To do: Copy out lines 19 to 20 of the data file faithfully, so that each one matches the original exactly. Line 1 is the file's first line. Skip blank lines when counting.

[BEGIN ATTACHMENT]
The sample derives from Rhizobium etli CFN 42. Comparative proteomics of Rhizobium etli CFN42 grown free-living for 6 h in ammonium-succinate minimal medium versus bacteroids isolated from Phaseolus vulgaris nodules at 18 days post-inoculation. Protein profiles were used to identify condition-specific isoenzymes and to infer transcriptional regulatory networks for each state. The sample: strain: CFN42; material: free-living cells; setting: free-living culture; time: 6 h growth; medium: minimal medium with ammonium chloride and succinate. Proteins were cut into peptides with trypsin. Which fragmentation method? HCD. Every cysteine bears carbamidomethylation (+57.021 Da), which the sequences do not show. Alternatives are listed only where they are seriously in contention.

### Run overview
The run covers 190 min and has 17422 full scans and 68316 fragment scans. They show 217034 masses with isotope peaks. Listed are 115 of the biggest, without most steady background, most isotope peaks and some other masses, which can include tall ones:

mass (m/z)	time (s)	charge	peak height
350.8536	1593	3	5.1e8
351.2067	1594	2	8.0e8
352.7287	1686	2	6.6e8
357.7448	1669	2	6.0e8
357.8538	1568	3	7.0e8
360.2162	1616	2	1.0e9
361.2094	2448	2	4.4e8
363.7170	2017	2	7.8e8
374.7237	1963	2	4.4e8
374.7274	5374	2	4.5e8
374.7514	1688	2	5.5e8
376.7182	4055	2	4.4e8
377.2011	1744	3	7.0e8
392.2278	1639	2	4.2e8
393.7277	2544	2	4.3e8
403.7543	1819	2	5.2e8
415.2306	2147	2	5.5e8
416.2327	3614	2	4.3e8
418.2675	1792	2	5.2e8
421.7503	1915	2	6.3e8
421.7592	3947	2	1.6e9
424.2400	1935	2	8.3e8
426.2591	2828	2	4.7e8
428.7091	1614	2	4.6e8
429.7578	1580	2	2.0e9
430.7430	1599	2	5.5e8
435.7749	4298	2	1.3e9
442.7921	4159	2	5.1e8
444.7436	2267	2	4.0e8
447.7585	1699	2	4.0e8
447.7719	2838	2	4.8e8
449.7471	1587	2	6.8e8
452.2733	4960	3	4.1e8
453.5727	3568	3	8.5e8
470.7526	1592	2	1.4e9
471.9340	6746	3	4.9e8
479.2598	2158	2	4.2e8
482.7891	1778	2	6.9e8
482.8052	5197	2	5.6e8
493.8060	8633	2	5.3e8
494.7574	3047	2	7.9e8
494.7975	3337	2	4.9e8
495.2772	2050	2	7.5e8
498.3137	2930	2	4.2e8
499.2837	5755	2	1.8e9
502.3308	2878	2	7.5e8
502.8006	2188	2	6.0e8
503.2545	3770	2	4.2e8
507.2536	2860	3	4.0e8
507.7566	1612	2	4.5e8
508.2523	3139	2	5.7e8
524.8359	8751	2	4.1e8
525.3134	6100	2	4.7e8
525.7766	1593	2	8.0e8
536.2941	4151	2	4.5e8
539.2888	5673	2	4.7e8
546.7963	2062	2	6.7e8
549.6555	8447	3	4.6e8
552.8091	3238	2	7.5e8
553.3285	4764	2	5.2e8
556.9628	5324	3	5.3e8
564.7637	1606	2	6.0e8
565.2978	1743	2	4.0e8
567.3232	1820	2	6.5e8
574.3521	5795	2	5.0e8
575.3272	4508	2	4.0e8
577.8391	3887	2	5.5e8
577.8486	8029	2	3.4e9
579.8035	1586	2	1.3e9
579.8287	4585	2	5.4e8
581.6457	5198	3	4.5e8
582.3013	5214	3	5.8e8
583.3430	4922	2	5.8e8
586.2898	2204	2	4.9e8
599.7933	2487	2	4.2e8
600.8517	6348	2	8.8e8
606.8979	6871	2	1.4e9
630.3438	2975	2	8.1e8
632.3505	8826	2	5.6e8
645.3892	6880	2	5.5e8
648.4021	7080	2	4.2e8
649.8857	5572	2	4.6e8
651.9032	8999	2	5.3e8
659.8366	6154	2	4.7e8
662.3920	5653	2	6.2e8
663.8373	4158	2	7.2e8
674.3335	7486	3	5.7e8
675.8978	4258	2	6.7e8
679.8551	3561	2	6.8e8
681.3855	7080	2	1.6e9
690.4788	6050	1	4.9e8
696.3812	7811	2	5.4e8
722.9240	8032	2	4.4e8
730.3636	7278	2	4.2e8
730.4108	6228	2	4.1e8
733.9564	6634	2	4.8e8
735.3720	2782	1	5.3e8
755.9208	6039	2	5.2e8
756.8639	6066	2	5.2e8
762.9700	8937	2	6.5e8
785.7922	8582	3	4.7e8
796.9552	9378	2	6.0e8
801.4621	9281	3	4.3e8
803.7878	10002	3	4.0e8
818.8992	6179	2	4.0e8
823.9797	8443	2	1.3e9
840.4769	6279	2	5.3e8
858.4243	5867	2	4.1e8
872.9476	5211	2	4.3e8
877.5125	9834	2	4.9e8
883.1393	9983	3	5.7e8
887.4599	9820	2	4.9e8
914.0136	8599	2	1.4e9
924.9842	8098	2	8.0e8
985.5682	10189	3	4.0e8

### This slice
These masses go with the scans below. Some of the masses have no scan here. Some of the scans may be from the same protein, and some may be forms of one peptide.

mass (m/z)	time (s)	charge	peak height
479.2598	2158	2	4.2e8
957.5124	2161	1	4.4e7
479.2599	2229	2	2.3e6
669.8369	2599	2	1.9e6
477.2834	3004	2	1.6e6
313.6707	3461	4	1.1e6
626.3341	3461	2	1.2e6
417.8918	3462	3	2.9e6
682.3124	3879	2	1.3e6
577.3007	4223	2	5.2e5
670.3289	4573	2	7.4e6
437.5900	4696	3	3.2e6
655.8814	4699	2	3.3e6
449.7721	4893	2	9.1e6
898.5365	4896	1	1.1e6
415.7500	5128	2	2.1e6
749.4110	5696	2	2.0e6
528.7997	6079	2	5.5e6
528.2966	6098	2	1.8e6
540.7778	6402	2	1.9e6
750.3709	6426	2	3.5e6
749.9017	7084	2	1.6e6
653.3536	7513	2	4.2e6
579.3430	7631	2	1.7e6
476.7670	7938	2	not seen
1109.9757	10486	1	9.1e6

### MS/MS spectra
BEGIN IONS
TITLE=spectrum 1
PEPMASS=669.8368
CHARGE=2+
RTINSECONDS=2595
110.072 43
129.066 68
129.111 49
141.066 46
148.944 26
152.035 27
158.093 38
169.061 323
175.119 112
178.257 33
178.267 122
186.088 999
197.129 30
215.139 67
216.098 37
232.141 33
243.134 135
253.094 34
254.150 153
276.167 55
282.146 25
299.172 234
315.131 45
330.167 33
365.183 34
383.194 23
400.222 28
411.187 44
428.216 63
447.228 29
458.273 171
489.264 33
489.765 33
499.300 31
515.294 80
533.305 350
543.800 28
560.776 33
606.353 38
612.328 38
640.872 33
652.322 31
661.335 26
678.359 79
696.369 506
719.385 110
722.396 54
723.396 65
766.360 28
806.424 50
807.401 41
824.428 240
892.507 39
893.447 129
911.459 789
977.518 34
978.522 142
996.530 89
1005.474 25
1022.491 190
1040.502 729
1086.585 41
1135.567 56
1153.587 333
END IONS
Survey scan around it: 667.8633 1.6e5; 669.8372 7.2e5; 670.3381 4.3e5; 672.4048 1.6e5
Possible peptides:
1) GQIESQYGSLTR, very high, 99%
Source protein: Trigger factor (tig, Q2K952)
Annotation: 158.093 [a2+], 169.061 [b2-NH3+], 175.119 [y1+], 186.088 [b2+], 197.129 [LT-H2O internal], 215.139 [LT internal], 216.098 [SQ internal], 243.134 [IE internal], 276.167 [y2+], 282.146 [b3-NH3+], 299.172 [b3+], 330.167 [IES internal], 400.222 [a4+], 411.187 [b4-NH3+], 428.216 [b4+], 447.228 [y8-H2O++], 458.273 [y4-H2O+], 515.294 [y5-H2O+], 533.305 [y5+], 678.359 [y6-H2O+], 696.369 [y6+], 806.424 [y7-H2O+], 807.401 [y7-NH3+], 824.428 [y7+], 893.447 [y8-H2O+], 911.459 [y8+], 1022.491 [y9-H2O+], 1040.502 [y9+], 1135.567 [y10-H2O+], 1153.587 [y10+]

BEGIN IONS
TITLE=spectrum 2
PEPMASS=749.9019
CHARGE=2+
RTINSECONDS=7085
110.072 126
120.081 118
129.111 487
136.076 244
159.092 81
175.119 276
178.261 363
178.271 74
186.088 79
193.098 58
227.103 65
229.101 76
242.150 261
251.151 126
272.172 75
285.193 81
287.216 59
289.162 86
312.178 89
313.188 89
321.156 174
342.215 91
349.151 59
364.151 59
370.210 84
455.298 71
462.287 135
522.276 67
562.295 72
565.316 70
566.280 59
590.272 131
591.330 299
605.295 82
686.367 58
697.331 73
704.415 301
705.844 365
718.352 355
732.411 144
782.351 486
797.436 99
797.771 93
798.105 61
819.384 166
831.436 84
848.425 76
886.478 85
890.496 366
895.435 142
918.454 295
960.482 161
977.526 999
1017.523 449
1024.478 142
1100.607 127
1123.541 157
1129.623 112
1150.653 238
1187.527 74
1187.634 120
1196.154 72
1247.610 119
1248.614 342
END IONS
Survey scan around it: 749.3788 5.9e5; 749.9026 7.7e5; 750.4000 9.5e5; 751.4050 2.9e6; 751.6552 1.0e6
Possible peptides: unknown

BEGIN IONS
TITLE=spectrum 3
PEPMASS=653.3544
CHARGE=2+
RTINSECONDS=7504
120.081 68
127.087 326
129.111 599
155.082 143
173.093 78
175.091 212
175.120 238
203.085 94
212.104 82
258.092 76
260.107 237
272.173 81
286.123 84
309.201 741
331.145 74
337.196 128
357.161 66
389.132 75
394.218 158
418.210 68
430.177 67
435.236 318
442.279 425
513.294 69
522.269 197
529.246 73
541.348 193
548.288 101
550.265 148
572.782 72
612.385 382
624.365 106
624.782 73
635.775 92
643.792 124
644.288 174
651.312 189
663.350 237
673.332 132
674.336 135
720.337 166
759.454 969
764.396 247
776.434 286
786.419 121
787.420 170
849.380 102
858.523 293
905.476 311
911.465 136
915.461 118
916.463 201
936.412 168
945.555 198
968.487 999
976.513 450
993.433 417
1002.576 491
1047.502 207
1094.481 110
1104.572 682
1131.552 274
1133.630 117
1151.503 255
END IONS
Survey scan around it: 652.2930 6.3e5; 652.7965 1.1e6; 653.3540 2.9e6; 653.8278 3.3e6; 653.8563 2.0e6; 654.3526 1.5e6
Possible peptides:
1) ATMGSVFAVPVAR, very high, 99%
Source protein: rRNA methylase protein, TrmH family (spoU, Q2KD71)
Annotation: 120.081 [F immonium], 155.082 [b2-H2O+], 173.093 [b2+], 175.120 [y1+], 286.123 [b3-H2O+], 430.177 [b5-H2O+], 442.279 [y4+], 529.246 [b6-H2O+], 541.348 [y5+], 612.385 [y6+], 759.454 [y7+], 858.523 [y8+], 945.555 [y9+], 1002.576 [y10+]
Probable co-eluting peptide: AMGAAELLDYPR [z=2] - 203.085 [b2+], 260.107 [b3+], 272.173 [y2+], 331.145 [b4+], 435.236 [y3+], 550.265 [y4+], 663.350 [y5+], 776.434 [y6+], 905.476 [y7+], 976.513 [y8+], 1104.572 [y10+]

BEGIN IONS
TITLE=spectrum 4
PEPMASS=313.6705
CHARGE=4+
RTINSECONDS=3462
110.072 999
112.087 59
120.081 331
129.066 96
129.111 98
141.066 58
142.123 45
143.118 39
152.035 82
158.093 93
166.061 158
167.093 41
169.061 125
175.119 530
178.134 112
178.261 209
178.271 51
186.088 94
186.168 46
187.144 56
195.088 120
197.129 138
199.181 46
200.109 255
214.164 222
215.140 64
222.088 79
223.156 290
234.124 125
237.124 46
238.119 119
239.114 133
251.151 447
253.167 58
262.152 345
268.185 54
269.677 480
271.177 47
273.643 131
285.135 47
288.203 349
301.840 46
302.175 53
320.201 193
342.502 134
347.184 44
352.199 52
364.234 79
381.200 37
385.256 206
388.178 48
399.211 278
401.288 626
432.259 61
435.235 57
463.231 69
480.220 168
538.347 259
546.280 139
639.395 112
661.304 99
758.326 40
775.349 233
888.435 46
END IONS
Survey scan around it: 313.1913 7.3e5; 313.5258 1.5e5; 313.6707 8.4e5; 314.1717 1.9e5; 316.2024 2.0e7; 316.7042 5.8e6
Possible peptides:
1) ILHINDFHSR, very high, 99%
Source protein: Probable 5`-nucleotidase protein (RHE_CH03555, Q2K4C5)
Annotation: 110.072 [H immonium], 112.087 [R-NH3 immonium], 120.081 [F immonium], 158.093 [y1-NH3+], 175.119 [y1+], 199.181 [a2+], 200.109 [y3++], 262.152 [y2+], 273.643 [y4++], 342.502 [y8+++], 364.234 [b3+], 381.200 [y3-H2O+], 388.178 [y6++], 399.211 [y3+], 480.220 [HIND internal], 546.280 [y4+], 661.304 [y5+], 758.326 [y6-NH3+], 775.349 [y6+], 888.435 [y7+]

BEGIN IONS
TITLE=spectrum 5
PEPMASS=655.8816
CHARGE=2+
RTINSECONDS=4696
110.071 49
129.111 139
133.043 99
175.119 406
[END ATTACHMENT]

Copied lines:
393.7277	2544	2	4.3e8
403.7543	1819	2	5.2e8